1-2 Weeks
Dounia Tabolo

LUSA 762502CD LUSA 762502CD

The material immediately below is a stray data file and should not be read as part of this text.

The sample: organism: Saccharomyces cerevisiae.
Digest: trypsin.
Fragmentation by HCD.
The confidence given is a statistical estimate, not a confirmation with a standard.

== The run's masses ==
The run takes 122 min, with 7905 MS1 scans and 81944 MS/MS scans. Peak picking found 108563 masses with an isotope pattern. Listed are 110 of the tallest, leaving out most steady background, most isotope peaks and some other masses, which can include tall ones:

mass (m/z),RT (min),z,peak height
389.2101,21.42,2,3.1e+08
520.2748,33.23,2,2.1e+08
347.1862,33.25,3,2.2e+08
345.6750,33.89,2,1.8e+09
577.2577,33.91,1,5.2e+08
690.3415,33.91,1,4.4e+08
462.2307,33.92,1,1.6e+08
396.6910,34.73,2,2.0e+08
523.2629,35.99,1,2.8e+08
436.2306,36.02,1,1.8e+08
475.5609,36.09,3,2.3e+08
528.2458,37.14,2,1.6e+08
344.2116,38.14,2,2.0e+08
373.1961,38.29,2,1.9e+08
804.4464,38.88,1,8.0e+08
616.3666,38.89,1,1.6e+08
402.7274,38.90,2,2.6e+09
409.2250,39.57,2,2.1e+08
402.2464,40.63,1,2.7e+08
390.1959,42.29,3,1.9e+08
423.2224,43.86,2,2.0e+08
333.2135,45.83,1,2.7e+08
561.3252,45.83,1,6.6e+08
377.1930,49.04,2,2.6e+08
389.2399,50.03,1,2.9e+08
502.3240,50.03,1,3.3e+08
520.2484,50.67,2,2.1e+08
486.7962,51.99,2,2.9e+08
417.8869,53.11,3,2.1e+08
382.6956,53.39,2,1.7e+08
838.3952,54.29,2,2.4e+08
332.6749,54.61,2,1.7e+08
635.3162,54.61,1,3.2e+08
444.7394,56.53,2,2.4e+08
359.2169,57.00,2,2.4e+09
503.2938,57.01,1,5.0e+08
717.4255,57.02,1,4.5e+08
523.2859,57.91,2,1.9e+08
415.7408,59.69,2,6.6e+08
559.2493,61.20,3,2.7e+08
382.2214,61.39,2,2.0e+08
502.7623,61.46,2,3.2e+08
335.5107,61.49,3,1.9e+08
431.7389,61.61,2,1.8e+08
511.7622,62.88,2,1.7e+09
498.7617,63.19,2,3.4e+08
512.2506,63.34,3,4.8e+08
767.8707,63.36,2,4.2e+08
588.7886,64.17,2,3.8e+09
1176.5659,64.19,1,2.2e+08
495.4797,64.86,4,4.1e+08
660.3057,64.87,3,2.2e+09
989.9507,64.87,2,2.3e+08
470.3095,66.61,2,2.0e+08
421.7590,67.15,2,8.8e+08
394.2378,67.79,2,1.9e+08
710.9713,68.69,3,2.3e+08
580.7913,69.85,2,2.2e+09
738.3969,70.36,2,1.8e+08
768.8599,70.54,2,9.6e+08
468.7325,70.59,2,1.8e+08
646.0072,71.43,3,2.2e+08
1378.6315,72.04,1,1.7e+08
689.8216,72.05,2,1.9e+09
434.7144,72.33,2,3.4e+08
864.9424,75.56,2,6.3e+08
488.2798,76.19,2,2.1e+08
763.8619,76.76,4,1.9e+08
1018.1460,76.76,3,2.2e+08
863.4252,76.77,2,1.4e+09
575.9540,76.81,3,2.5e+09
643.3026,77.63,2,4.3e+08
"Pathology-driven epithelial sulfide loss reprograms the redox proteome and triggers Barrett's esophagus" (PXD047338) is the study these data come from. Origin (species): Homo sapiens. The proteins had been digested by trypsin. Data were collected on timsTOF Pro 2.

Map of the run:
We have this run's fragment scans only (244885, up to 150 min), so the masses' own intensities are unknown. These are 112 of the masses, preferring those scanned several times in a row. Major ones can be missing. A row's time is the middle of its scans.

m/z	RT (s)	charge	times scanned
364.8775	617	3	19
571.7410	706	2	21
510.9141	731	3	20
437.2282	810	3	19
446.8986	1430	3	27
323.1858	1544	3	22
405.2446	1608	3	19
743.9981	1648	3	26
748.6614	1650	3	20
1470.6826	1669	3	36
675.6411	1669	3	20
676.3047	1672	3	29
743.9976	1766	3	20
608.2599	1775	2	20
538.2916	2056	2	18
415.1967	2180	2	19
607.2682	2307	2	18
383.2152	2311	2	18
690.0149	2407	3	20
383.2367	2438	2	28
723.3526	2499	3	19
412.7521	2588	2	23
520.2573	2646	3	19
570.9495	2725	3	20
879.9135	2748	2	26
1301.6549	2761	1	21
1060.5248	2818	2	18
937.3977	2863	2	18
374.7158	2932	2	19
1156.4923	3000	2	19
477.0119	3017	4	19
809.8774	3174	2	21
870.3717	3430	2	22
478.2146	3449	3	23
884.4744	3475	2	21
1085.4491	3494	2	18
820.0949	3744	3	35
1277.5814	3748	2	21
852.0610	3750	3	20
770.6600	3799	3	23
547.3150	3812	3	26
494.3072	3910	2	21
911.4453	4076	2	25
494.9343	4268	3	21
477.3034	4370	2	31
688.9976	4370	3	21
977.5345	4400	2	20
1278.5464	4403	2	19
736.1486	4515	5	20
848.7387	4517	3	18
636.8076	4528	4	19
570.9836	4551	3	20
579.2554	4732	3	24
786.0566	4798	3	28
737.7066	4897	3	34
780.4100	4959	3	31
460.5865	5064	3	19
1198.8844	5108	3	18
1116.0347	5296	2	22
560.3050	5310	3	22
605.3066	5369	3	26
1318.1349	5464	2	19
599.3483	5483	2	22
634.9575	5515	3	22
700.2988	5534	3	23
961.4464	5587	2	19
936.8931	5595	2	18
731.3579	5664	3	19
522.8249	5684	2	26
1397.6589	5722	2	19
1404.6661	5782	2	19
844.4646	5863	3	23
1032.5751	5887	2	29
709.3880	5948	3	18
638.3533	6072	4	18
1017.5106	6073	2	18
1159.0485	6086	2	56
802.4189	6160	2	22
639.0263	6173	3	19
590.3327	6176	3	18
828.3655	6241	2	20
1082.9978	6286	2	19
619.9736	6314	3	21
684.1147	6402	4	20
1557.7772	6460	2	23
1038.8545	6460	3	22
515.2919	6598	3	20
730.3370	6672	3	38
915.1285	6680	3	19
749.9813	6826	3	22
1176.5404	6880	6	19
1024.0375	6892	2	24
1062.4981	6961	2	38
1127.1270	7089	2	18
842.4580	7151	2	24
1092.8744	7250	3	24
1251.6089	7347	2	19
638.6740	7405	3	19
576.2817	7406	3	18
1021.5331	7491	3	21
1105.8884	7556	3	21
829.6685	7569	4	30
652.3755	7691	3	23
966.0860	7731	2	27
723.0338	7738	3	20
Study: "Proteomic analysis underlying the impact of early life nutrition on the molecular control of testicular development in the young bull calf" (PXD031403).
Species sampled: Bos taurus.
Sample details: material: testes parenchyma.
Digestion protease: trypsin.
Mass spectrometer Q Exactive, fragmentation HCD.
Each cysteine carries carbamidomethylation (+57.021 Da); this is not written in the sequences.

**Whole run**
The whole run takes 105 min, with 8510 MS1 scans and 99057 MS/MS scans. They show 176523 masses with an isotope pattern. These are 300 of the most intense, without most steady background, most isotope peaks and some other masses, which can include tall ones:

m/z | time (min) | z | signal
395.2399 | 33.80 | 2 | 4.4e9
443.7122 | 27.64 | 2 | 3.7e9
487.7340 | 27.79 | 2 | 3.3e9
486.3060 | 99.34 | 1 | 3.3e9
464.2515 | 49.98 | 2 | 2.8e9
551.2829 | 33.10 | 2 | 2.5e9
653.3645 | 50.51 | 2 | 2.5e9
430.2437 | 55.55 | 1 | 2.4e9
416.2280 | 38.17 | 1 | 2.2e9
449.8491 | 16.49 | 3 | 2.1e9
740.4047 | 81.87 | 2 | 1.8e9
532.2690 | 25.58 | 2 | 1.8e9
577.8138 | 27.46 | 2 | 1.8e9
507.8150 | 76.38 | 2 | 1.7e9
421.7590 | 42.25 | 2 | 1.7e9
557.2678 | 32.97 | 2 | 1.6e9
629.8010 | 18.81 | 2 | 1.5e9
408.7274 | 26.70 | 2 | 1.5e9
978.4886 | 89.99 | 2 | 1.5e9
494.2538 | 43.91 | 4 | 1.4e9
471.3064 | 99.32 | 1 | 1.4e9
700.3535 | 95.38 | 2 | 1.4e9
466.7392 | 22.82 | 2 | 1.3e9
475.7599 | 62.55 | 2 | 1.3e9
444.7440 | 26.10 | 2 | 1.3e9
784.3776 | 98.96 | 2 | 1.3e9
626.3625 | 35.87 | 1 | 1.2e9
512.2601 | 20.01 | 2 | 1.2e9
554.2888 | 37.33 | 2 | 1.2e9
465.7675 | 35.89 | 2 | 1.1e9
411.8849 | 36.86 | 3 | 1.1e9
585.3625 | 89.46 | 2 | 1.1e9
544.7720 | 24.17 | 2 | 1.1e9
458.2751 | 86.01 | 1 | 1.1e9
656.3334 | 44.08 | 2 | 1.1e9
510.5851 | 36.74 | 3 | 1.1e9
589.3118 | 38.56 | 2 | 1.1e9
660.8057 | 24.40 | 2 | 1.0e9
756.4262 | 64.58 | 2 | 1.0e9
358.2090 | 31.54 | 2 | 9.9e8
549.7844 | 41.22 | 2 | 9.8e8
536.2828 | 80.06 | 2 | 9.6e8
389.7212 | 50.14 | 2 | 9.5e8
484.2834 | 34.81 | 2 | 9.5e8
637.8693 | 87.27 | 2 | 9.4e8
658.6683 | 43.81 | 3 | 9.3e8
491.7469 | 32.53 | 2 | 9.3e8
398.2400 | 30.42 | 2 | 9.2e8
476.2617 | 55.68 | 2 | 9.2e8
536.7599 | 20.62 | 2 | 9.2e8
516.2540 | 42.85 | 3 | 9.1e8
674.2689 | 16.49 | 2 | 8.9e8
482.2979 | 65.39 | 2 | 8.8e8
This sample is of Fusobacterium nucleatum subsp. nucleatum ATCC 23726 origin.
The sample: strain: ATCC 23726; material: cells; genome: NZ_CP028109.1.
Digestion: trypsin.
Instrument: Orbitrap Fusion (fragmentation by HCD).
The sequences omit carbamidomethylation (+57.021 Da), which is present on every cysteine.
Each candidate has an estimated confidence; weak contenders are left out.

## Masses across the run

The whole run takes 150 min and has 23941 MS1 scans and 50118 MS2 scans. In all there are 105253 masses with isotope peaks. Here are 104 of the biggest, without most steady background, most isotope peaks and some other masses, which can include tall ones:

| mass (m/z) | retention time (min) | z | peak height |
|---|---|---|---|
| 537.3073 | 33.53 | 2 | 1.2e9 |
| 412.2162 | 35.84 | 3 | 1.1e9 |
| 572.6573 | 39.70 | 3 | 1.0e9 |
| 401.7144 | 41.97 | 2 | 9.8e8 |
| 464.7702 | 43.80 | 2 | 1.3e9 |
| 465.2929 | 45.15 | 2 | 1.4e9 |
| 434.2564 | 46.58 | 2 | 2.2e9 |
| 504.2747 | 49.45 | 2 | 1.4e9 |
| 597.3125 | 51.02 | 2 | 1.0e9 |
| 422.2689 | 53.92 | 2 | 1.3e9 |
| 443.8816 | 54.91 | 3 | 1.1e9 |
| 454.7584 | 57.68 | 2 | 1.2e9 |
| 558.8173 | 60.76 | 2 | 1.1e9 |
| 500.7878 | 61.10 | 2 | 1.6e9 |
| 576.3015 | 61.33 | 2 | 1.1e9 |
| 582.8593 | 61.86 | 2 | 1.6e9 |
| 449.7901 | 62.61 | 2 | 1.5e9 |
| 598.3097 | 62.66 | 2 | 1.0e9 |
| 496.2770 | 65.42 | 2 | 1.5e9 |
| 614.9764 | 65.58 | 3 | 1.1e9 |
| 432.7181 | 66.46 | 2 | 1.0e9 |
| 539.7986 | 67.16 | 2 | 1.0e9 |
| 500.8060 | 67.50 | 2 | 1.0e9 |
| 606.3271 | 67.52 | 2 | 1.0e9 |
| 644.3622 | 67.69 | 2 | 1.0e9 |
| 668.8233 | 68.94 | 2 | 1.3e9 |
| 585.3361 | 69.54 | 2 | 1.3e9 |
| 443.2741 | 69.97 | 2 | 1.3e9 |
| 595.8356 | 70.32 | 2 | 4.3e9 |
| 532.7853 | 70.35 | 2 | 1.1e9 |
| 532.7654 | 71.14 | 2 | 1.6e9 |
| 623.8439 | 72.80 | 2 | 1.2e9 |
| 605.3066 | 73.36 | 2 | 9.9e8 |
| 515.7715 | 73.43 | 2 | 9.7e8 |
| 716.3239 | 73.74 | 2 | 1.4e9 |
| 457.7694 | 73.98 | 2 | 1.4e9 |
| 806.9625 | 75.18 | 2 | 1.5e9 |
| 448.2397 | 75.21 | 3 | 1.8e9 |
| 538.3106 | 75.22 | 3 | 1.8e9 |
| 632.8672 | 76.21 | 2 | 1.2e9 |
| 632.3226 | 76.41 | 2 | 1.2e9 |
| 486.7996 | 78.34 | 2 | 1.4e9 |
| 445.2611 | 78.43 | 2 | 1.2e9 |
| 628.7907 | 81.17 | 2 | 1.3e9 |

"Boubacar Traore carries within him all the beauty of African blues. A diamond among the jewels of Mandingo music, he shines with the dark glow of exceptional purity. Only the voice of 'Kar Kar' (a footballing nickname meaning 'The Dribbler' given him by his friends, who also love the beautiful game) can blend Niger and Mississippi river alluvia with such moving authenticity. His unique, inimitable, self-taught guitar technique owes a great deal to his kora influences, but its shades and phrasing also suggest the great black bluesmen of the deep South: Blind Willie McTell, Robert Johnson, Muddy Waters and others. Back in the '60s when the euphoria of African independence reigned, the 20-year-old Boubacar Traore was Mali's Chuck Berry and Elvis Presley. He was the first to play Mandingo-based music on electric guitar, long before his junior, Ali Farka Touré. It is in the United States, in Lafayette Louisiana, that Boubacar Traore wished to record his third album for the label Lusafrica. The guitarist's intention was to change the coloration of his songs (old numbers like 'Dounia Tabolo' or 'Kanou', and new ones, 'Ben de Kadi', 'Mousso') while conserving their original character. So it is with musicians from the Southern States of the USA he had met on tour, Cedric Watson on violin and washboard, and Corey Harris on guitar, that he undertook the recording of his album Dounia Tabolo at the end of 2016. And when he told them he wanted to add a cello and female voice to the album, Cedric Watson suggested Leyla McCalla. This recording is a new milestone in the work of this extraordinary but modest artist. From blues to folk and Cajun to Zydeco music, his new traveling companions have provided a touch of folly and swing (Cedric Watson), blues depth (Corey Harris) and discreet elegance (Leyla McCalla). More than ever, Boubacar Traore has shown himself to be the living, vital connection between Mali and the Mississippi.